I’m at NWTAC’s theatre on Lightbowne Road, Moston settling down and soaking up the atmosphere. It’s January, bleak and I need cheering up.
Our story is set by the Blind Cobbler, aka Harry Gardner, displaying a magical pair of boots and how they will work wonder on anyone who wears them. Harry’s portrayal was spot on, as it was each time he appeared on stage, and I rather warmed to the chap.
The multi-talented Jonny Molyneux swapped his assistant director’s chair (Scrooge the Musical) for a variety of tree-mendous, resplendent Dame costumes. He had us in stitches from the moment he arrived on stage, with great comedy timing, ad libs and the ability to engage an audience with skill and confidence. He was ably supported by Alfie Cook, Lois Dibden and Erin Carty playing the hapless trio Muddles, George and a very comical Esra.
The magical boots transformed the delightful cat (Shannon Ryan) into ‘Puss in Boots’, played by Poppy Evans. This purrfect casting really paid off. Poppy and Kate Bannister, as her master/Principal Boy Colin, worked so well together. Both have fabulous voices, they nailed their routines and were a delight to watch.
Kate also sang duets with the Principal Girl, Princess Rosalind, played by Grace Donohue. Her parents were inspired when this young lady was born. She literally graced the stage and when she sang a solo, she owned it. I’m not biased by the fact the song was one of my favourite Lewis Capaldi tracks – honestly, she just delivered it so well.
A special mention has to go to James Burke. James’s characterisation of a ‘camp’ Spanish court chamberlain was fabulous. His accent and mannerisms were superb. Most of his appearances on stage were shared with a convincingly ‘spaced-out’ dizzy-minded King Phillip (Gareth Maudsley) making a great comedy duo.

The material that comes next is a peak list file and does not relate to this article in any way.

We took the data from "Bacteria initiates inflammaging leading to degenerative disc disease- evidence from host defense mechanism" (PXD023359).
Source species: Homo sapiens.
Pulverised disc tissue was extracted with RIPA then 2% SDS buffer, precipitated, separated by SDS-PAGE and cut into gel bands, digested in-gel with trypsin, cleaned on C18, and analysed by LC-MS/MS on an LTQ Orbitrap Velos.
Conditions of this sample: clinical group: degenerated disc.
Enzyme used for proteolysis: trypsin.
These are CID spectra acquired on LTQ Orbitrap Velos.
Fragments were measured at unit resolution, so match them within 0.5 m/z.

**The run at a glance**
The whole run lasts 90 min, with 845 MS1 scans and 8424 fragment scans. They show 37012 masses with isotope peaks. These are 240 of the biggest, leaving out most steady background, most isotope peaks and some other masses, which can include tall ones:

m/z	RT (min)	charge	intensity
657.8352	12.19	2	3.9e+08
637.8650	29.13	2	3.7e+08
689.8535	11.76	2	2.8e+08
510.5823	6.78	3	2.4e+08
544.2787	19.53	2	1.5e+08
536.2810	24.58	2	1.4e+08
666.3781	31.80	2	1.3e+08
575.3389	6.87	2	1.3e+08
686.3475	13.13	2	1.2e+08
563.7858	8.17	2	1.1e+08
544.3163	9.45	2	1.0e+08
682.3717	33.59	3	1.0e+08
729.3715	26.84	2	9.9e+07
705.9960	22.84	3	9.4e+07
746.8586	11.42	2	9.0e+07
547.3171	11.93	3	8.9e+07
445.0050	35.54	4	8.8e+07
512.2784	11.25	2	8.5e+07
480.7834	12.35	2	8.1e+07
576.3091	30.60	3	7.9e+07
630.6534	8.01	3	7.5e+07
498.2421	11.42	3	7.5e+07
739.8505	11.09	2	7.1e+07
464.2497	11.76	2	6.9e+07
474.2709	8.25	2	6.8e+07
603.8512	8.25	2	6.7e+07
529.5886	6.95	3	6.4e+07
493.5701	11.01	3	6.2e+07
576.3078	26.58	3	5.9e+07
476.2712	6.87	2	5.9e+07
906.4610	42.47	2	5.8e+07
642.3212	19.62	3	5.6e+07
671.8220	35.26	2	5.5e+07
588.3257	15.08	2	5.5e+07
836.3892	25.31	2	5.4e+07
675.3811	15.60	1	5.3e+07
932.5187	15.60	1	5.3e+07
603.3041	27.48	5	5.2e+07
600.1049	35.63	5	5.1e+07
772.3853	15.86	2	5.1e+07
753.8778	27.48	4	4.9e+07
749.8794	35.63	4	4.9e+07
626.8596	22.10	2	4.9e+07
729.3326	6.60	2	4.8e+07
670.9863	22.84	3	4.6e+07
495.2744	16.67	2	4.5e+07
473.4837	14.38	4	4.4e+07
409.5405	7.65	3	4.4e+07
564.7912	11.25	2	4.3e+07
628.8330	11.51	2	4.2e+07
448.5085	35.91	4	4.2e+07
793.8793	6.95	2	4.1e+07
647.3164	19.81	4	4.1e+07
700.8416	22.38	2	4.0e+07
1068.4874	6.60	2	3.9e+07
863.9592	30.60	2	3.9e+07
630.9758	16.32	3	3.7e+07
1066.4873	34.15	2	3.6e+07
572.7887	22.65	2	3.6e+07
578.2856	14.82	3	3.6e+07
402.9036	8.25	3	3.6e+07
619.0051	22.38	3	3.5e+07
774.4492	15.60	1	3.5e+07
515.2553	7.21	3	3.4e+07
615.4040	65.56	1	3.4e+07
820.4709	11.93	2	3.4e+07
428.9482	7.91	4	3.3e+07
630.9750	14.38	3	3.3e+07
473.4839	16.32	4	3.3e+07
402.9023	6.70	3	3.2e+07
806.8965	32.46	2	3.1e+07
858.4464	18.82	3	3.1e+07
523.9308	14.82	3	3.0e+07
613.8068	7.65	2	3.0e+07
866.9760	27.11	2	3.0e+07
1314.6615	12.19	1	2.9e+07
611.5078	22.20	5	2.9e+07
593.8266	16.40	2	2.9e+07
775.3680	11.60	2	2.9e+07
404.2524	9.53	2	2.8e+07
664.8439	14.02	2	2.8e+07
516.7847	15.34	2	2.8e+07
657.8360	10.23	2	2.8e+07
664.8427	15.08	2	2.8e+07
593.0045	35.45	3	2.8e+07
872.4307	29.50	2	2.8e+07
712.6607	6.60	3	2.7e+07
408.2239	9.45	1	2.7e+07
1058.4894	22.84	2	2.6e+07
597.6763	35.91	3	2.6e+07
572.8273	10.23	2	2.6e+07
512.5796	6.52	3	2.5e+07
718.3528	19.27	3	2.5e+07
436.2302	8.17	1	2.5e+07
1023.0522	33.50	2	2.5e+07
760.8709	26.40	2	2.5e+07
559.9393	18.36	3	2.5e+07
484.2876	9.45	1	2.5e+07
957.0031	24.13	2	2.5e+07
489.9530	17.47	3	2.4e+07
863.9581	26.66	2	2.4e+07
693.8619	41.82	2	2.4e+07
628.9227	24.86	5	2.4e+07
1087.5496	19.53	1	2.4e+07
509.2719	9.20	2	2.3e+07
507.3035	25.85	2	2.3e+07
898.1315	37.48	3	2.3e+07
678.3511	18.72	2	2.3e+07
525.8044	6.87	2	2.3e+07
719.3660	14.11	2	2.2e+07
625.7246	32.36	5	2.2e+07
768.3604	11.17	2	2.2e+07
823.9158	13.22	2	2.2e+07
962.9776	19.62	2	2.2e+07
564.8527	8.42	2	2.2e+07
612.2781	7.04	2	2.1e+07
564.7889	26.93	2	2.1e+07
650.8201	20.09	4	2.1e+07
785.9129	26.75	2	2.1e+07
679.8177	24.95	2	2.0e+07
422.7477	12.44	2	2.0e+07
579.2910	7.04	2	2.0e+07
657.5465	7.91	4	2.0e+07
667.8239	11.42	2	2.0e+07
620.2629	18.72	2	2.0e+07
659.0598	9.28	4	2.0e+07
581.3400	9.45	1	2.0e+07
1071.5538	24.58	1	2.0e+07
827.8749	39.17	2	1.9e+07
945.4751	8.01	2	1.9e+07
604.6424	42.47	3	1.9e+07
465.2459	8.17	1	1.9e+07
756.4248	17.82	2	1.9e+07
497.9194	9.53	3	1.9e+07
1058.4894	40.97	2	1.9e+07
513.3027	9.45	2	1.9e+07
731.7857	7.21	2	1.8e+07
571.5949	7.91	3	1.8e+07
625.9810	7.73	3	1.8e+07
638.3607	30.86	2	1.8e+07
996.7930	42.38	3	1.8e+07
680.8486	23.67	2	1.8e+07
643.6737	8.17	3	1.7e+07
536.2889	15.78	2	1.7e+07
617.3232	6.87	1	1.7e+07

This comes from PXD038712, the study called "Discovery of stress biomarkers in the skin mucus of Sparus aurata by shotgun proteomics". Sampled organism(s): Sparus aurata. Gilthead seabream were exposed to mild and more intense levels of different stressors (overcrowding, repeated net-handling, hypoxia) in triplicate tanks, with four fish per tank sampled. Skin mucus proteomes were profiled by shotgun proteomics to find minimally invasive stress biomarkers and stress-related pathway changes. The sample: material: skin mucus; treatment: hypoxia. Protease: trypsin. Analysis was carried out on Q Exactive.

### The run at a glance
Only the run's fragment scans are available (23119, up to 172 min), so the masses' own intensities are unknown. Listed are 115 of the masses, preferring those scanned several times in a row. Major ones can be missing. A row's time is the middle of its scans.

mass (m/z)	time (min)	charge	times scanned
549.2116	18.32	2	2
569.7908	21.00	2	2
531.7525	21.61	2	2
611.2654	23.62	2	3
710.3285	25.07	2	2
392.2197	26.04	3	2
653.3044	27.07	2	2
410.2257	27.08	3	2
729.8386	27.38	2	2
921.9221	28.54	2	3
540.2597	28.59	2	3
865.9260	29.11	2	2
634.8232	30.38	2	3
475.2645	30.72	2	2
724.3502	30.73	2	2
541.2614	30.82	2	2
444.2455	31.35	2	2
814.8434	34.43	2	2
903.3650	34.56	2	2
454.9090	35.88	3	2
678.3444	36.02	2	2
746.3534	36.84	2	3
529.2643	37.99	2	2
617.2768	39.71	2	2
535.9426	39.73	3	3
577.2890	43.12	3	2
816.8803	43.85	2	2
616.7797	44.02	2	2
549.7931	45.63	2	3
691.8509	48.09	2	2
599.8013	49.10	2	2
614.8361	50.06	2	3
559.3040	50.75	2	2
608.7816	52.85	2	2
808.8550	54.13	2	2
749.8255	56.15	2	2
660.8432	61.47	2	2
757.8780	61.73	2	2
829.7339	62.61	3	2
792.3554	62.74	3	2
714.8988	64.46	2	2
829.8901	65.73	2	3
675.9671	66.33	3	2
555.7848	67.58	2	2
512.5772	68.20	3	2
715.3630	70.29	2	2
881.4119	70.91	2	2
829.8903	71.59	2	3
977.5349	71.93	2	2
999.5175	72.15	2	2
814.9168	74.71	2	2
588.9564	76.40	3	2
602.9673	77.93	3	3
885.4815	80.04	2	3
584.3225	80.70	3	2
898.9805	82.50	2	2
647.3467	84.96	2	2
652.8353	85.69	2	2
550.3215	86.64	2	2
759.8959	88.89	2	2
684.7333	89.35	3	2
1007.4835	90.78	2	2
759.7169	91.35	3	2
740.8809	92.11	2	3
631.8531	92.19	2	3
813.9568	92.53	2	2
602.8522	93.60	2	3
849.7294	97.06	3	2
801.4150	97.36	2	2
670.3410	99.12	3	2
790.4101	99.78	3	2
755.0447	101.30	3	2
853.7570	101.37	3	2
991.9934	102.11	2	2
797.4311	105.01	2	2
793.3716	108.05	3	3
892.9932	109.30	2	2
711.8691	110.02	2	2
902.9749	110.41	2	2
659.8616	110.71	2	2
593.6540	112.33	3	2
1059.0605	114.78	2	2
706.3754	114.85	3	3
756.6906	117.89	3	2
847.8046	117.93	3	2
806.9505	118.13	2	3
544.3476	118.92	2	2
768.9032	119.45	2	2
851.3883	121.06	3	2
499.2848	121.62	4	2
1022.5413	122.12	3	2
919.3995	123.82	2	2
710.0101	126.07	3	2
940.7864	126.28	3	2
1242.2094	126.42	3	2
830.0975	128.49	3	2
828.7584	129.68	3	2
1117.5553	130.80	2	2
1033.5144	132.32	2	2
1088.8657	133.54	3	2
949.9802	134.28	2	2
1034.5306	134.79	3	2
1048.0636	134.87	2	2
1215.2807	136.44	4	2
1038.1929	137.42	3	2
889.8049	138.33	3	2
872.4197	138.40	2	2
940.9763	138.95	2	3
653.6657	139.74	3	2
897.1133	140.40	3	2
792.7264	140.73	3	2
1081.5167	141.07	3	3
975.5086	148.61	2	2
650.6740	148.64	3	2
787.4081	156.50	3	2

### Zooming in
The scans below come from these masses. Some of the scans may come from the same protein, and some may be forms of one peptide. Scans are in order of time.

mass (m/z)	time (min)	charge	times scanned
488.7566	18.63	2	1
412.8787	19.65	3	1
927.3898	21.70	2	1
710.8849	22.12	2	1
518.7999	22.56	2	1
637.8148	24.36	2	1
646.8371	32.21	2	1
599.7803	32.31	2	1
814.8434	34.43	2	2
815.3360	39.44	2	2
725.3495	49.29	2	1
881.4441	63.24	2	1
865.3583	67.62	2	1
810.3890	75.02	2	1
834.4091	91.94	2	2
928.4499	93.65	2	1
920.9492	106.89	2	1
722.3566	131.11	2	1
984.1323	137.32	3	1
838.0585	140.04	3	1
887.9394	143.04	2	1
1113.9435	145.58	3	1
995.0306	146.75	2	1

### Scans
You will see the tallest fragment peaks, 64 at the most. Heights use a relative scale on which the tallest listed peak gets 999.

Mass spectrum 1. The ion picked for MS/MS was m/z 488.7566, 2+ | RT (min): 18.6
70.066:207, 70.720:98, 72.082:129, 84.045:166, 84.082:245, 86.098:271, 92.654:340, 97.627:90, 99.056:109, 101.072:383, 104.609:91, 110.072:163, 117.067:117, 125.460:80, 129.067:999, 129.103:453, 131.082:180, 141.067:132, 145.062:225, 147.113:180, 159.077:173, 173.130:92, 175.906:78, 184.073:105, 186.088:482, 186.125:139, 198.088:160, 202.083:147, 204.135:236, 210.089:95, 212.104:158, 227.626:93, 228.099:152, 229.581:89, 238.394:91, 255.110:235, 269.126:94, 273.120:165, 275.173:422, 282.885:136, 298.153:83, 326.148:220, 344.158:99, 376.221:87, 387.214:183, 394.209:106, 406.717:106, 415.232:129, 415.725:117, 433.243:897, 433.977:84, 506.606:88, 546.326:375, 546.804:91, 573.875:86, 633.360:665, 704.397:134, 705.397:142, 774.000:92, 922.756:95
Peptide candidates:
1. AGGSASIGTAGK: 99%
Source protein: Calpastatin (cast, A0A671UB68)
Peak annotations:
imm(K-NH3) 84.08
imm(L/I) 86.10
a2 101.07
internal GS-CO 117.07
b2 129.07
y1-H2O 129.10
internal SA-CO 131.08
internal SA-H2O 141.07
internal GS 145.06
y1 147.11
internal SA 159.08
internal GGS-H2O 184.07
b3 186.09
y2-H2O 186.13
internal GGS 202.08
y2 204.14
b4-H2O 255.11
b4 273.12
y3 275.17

The main characters were supported by a cast of nimble dancers and an ensemble that had me wondering just how big the area behind the stage must be. They arrived on stage and exited again with their own air of professionalism, working their routines to deliver a memorable and slick performance. They all looked and sounded amazing.
It’s easy to take the passage from one scene to the next for granted. The plot unfolds in various locations including a woodland copse, a palace, castle, dungeons and cat world but each transition is seamless. Scenery glides about silently, with not a bump or wobble to be heard or seen. It’s all part of the magic and the NWTAC production team pull it off perfectly. They deserved the applause at the end as much as stage performers.
Preparations will already be underway for the next project, Bouncers and Shakers so, if you’ve no plans for Valentine’s Day, look no further. Performances take place on Friday 14th and Saturday 15th February. Tickets are in demand and will sell out fast, so best book early.
A few short weeks after that NWTAC will be performing Shakespeare’s A Midsummer Night’s Dream, running from Thursday 12th March to Saturday 14th March.
Productions planned later in the year include Factory Fest, Hairspray and High School Musical.
Full details including dates and how to book can be found on NWTAC’s website, just click here. You can even sign up to join their mailing list.